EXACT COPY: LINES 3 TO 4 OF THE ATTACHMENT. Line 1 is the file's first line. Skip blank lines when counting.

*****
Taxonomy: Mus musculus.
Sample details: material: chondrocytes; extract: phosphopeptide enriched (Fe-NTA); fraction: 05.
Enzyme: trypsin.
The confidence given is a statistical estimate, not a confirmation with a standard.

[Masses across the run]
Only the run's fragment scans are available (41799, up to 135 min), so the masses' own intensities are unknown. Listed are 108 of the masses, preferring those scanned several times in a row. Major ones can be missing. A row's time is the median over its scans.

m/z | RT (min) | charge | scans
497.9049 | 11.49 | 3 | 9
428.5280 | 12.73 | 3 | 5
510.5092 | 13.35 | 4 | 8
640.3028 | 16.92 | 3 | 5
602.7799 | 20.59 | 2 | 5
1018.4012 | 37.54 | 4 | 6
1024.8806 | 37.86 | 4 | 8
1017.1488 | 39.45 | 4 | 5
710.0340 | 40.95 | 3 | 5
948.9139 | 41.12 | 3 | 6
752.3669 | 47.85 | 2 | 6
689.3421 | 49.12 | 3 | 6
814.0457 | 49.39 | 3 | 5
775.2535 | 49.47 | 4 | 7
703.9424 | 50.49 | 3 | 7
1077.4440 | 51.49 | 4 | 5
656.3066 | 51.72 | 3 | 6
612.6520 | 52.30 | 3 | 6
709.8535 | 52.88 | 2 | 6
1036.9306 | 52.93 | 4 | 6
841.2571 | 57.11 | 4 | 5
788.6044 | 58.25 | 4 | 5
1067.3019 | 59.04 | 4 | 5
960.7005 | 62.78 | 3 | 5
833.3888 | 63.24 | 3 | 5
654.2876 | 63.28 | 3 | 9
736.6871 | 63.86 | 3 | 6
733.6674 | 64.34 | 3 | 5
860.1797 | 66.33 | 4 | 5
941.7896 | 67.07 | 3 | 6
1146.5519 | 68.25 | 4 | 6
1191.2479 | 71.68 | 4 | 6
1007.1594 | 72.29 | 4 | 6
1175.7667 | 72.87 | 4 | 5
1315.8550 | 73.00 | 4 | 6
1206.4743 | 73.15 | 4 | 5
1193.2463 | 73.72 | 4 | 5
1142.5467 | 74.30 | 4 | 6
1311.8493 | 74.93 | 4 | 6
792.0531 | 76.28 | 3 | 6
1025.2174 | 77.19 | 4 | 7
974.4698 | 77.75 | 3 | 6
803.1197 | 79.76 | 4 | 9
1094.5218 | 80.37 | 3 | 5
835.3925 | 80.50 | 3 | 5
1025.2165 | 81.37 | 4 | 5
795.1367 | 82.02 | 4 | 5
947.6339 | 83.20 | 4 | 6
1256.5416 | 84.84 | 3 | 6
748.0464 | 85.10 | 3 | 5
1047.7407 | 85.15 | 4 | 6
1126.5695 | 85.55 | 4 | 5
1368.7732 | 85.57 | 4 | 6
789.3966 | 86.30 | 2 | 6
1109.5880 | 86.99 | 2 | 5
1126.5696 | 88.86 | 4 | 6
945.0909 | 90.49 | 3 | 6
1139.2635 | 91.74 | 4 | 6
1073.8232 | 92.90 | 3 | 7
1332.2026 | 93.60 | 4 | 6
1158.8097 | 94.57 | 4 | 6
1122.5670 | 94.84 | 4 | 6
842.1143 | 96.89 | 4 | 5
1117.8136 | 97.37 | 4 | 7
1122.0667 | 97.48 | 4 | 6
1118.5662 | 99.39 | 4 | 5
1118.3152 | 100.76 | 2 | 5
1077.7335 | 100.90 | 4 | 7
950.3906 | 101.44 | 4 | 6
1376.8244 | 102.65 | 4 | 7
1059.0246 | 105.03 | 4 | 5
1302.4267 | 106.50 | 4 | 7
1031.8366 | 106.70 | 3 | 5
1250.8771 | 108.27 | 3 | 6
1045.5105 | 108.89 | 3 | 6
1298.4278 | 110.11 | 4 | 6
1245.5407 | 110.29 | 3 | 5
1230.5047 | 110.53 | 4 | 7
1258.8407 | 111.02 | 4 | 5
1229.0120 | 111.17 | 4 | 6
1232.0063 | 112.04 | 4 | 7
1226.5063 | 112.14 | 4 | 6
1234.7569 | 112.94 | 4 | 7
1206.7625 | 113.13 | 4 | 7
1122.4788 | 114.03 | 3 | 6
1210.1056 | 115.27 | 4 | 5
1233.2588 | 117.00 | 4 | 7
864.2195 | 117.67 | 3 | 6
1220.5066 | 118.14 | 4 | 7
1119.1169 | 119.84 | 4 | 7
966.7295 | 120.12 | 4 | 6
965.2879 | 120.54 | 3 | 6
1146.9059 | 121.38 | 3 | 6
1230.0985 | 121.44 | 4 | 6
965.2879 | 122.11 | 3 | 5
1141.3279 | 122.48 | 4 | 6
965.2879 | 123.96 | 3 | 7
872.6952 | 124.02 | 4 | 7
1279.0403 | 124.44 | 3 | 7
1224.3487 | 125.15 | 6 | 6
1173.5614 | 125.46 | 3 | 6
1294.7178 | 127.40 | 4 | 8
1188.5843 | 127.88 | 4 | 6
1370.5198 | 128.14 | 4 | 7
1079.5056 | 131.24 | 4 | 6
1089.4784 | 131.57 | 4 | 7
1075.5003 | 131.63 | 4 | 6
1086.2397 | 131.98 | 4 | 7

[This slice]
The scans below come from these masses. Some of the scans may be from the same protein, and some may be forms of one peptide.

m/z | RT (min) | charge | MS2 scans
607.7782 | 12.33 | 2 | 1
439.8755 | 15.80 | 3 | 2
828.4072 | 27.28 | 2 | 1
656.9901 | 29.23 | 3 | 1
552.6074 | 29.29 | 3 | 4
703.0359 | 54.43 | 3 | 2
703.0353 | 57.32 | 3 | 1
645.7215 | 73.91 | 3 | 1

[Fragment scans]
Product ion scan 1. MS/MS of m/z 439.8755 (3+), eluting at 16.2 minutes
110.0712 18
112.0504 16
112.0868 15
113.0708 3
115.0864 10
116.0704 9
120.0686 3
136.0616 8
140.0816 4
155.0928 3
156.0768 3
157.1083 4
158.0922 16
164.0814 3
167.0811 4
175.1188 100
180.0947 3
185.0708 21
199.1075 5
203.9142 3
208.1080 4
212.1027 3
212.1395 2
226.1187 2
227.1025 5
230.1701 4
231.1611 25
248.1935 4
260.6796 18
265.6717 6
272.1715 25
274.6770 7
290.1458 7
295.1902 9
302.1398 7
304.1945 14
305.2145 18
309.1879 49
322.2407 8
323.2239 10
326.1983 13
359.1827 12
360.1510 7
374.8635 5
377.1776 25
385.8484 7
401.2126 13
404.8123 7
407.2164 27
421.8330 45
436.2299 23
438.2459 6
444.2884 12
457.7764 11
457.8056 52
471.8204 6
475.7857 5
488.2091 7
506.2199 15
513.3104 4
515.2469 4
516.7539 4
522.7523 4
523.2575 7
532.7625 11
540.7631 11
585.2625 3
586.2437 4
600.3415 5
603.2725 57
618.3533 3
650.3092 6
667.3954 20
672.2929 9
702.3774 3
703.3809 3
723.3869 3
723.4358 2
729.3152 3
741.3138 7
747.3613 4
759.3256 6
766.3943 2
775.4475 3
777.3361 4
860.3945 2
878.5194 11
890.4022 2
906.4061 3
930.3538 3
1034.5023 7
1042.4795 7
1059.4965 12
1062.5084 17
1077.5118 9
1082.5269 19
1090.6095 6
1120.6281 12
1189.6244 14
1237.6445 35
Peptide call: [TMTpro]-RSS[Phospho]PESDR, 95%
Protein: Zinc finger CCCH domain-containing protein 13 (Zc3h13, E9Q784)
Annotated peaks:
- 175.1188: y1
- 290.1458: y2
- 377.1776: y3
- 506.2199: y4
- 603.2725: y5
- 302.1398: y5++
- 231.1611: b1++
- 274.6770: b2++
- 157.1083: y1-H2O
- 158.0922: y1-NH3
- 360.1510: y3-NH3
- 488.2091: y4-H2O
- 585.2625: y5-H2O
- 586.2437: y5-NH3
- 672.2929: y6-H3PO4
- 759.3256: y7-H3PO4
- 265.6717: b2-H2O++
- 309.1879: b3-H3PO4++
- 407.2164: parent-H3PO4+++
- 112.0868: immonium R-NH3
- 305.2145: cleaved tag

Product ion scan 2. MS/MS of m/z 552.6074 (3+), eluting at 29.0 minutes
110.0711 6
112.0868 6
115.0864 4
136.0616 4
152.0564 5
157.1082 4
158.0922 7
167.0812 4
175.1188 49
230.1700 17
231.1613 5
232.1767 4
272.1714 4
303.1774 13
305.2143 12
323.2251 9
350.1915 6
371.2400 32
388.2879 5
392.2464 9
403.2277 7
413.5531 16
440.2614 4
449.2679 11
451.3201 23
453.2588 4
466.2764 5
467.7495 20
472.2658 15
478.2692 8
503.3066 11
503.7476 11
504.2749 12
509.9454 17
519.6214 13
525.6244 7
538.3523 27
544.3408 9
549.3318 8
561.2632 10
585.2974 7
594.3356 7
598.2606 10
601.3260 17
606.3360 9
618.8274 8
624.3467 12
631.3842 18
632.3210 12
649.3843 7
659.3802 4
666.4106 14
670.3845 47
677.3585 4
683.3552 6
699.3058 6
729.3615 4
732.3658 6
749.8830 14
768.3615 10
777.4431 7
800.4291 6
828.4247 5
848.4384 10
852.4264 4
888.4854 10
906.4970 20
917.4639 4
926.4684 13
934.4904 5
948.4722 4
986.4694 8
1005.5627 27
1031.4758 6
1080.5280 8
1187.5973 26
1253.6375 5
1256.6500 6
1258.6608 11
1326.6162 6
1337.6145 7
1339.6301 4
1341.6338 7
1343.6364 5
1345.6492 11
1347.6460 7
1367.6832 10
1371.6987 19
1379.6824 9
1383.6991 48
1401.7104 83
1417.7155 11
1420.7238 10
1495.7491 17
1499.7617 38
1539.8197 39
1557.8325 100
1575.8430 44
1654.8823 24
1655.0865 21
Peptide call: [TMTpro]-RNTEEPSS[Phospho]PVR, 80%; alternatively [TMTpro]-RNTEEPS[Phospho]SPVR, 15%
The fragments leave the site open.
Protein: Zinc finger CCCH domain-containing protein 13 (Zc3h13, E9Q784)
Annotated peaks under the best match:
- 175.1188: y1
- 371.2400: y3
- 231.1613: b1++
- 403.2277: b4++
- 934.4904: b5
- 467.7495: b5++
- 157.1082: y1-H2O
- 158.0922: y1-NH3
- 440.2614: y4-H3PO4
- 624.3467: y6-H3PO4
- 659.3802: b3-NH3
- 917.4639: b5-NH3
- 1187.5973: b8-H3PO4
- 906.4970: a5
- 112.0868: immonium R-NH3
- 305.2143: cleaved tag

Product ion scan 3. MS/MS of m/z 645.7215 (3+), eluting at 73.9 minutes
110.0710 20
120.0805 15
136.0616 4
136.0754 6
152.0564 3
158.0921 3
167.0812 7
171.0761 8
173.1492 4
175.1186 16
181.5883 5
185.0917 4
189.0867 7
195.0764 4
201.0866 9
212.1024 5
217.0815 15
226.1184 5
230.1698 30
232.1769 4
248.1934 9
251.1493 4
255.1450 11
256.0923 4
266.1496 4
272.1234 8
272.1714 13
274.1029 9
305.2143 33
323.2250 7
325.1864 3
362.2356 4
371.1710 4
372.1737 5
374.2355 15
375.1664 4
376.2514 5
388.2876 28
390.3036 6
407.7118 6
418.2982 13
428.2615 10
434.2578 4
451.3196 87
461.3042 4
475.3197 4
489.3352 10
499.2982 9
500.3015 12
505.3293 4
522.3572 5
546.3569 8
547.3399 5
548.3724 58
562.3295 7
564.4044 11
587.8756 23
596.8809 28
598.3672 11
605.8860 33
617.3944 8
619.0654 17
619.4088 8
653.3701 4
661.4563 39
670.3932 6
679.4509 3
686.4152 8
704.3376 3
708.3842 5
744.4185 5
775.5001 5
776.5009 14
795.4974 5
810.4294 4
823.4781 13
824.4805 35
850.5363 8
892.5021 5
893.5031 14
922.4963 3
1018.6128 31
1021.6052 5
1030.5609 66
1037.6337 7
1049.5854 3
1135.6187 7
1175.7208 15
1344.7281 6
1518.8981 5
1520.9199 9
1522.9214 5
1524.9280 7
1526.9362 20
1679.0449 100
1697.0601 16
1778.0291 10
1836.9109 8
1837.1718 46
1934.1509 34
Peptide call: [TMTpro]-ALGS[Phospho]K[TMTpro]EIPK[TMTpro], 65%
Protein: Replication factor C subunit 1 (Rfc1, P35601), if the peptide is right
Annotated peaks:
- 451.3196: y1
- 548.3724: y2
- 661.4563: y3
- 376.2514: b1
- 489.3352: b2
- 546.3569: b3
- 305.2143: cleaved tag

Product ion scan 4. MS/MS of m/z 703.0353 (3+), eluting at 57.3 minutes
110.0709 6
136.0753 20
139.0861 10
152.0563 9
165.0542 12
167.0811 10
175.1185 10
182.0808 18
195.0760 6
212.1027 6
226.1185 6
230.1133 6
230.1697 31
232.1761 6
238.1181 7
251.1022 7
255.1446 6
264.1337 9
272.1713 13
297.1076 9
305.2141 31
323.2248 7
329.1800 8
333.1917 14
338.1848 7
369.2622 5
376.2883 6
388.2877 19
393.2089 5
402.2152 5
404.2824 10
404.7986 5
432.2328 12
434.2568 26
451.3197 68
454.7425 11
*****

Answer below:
Enzyme: trypsin.
The confidence given is a statistical estimate, not a confirmation with a standard.